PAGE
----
Plots of rawinsonde data from San Juan, Puerto Rico [click to enlarge]

Plots of rawinsonde data from San Juan, Puerto Rico [click to enlarge]

GOES-16 Infrared images with an overlay of GLM Flash Extent Density (below) revealed a modest amount of lightning activity associated with some of the larger clusters of convection.

GOES-16 “Clean” Infrared Window (10.35 µm) images, with an overlay of GLM Flash Extent Density [click to play animation | MP4]

GOES-16 “Clean” Infrared Window (10.35 µm) images, with an overlay of GLM Flash Extent Density [click to play animation | MP4]

===== 30 July Update =====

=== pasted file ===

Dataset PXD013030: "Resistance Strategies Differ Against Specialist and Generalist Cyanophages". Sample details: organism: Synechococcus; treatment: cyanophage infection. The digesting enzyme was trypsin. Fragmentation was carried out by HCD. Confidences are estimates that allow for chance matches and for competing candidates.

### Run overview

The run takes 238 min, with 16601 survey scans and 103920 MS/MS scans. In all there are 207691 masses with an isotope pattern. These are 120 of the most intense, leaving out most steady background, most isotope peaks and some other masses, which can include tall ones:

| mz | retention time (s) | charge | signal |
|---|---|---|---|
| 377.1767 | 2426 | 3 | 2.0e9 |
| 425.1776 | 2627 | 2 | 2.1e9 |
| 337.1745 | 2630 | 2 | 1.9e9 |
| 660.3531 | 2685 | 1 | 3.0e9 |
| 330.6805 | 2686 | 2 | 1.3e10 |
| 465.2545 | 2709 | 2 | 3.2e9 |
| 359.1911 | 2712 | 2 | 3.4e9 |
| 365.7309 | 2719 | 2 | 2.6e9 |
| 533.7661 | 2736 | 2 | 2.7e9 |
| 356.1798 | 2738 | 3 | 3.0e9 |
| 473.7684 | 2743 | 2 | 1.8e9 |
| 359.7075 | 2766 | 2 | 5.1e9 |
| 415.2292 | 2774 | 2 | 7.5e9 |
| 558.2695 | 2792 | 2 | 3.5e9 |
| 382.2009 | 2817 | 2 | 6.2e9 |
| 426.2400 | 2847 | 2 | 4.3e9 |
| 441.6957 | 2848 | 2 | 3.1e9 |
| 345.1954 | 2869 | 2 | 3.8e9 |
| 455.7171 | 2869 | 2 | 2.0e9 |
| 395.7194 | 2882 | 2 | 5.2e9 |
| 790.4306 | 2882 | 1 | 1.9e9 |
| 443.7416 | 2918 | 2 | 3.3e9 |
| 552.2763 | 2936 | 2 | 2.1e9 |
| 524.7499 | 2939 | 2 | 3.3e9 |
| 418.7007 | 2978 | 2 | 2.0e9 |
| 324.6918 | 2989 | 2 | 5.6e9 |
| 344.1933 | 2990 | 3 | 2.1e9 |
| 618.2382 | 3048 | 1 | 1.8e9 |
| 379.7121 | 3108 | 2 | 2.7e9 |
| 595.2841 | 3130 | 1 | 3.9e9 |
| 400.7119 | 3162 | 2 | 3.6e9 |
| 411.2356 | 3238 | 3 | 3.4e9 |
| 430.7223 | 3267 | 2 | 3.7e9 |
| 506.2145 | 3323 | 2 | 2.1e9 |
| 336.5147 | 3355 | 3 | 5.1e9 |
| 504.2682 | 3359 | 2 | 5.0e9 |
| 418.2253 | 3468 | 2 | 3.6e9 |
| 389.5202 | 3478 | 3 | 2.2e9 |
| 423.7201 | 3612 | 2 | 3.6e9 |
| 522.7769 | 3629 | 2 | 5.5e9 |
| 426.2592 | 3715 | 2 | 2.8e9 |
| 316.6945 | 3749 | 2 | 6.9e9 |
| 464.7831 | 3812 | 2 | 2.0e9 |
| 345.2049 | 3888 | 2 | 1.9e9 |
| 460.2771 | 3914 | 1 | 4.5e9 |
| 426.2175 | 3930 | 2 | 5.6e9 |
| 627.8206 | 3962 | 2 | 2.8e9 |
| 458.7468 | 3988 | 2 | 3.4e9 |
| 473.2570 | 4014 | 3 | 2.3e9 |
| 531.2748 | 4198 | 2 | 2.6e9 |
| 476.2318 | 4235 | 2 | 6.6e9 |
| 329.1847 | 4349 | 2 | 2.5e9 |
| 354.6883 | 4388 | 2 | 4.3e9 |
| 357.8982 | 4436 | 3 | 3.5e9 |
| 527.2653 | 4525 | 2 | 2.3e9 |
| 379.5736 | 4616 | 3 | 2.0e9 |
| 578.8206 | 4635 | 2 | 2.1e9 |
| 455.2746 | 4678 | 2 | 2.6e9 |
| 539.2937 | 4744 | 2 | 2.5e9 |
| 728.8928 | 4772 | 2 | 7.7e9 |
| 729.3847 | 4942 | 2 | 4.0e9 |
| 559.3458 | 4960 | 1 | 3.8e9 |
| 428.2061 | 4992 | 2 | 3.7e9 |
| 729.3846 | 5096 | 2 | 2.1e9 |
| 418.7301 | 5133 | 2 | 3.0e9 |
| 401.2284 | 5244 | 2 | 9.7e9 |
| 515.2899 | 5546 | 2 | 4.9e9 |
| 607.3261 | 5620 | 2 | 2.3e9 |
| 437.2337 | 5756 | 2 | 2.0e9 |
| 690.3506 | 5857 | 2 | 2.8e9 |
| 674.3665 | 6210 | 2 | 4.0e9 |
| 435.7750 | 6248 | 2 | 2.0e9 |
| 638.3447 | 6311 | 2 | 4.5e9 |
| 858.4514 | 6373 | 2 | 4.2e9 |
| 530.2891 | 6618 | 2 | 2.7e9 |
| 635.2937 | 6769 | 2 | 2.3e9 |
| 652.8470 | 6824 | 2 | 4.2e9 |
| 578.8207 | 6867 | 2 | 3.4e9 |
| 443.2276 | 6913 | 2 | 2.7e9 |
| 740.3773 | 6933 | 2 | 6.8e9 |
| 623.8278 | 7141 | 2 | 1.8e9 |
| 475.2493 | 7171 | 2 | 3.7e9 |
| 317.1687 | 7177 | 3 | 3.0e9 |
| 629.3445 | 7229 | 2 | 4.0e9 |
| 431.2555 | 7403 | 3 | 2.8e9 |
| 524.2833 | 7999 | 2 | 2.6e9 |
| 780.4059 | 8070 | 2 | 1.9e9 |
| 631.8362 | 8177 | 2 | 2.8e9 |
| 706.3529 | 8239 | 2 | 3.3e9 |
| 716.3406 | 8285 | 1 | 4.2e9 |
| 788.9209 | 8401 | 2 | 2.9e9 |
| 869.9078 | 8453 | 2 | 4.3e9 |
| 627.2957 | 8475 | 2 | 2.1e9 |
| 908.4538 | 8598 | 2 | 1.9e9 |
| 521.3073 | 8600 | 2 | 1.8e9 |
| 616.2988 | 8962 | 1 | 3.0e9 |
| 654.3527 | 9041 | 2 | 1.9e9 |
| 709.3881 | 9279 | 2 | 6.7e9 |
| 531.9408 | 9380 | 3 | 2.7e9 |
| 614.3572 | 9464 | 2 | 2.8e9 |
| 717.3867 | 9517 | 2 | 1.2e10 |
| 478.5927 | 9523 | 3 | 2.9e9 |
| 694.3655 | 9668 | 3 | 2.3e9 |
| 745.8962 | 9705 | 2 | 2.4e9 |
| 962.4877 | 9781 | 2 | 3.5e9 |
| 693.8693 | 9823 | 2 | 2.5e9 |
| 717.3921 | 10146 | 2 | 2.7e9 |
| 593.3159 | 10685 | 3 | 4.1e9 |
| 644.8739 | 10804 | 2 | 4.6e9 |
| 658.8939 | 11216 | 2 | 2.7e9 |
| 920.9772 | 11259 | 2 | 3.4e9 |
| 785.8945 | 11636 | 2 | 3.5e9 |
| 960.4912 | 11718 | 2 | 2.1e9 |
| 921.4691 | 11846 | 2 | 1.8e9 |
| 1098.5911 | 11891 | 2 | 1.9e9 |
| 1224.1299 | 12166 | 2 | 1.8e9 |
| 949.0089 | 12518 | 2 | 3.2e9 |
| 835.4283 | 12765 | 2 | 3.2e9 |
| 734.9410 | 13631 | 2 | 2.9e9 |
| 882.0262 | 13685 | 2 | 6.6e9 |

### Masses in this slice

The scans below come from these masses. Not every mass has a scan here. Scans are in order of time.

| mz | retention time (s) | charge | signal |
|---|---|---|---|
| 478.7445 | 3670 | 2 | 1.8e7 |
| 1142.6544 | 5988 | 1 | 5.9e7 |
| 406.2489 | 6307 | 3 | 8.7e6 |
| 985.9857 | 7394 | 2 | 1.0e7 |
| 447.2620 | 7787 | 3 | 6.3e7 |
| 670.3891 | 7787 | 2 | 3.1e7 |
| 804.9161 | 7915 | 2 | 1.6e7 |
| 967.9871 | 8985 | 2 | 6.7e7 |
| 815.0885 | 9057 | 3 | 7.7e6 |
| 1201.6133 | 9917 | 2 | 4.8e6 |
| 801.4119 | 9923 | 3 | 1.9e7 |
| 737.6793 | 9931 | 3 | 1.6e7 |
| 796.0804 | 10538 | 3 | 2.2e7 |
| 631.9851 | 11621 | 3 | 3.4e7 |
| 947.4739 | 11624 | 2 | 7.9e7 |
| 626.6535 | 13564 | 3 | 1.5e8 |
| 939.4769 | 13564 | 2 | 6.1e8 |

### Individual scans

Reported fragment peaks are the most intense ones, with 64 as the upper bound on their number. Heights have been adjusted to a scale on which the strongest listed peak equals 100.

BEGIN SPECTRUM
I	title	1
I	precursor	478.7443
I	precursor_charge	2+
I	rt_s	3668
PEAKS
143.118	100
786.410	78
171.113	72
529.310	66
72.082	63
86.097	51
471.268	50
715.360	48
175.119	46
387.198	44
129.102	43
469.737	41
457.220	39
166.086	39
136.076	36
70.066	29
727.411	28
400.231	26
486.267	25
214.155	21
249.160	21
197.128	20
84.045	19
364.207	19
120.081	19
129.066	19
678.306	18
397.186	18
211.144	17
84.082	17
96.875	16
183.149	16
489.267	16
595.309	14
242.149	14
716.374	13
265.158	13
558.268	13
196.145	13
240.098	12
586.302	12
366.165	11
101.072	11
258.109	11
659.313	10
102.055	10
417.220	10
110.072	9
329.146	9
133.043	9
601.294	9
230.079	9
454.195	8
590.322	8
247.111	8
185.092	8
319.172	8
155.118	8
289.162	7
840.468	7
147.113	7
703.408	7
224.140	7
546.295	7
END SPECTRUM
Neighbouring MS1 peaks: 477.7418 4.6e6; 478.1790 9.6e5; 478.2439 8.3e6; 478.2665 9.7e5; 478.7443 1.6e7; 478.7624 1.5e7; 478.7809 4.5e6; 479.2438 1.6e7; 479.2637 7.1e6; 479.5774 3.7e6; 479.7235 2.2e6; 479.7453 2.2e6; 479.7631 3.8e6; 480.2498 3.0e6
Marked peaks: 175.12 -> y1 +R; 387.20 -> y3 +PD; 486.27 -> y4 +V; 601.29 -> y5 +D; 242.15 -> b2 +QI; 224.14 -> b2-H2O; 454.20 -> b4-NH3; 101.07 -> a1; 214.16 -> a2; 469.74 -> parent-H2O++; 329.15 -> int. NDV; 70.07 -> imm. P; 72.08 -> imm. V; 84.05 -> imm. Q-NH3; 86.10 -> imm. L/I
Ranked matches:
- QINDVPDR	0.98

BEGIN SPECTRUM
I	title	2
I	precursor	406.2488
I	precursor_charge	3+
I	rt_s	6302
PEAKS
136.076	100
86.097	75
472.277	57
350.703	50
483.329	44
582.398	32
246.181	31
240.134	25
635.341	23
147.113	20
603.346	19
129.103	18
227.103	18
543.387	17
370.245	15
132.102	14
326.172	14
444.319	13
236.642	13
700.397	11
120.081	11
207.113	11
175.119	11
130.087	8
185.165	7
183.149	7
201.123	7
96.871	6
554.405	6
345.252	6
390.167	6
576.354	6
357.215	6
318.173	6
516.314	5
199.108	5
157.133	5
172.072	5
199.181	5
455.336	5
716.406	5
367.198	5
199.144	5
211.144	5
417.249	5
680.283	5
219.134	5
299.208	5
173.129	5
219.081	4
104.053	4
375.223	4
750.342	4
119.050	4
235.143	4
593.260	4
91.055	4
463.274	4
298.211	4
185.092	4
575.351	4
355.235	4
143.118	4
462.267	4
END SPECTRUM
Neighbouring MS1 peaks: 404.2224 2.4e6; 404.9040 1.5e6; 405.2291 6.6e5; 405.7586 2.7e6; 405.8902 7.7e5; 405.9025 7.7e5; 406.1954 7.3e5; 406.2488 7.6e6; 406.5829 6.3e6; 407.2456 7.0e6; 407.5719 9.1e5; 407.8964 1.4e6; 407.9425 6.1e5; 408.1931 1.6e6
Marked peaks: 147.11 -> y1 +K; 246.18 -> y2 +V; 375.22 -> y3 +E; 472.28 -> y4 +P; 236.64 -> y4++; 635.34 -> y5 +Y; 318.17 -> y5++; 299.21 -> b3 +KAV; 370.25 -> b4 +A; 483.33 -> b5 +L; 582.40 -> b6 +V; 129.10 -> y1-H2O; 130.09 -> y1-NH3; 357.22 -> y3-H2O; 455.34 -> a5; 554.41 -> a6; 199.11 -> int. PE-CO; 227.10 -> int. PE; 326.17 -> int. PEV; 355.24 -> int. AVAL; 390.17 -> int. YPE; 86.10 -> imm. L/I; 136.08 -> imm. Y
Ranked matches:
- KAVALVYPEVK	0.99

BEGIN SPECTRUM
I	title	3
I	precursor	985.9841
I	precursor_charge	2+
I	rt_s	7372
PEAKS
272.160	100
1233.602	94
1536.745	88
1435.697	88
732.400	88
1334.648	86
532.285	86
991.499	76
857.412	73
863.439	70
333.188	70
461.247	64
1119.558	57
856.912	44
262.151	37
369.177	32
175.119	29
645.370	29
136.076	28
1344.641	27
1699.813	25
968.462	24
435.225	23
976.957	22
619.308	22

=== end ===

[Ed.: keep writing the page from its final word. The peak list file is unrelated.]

GOES-16 “Clean” Infrared Window (10.35 µm) images, with an overlay of GLM Flash Extent Density [click to play animation | MP4]

GOES-16 “Clean” Infrared Window (10.35 µm) images, with an overlay of GLM Flash Extent Density [click to play animation | MP4]

PTC9 continued to organize and intensify, becoming classified as Tropical Storm Isaias at 0300 UTC on 30 July — GOES-16 Infrared images with an overlay of GLM Flash Extent Density (above) displayed persistent overshooting tops (with brightness temperatures in the -85 to -90ºC range) along with intermittent lightning activity. Several large clusters of thunderstorms produced flash flooding across pars of Puerto Rico.

GOES-16 Visible images (below) showed Isaias just after sunrise.

GOES-16 “Red” Visible (0.64 µm) images [click to play animation | MP4]

GOES-16 “Red” Visible (0.64 µm) images [click to play animation | MP4]

Dry Air in the southwest Atlantic Ocean

July 29th, 2020 |

Saharan Air Layer (SAL) analysis at 1500 UTC on 29 July 2020 (Click to enlarge)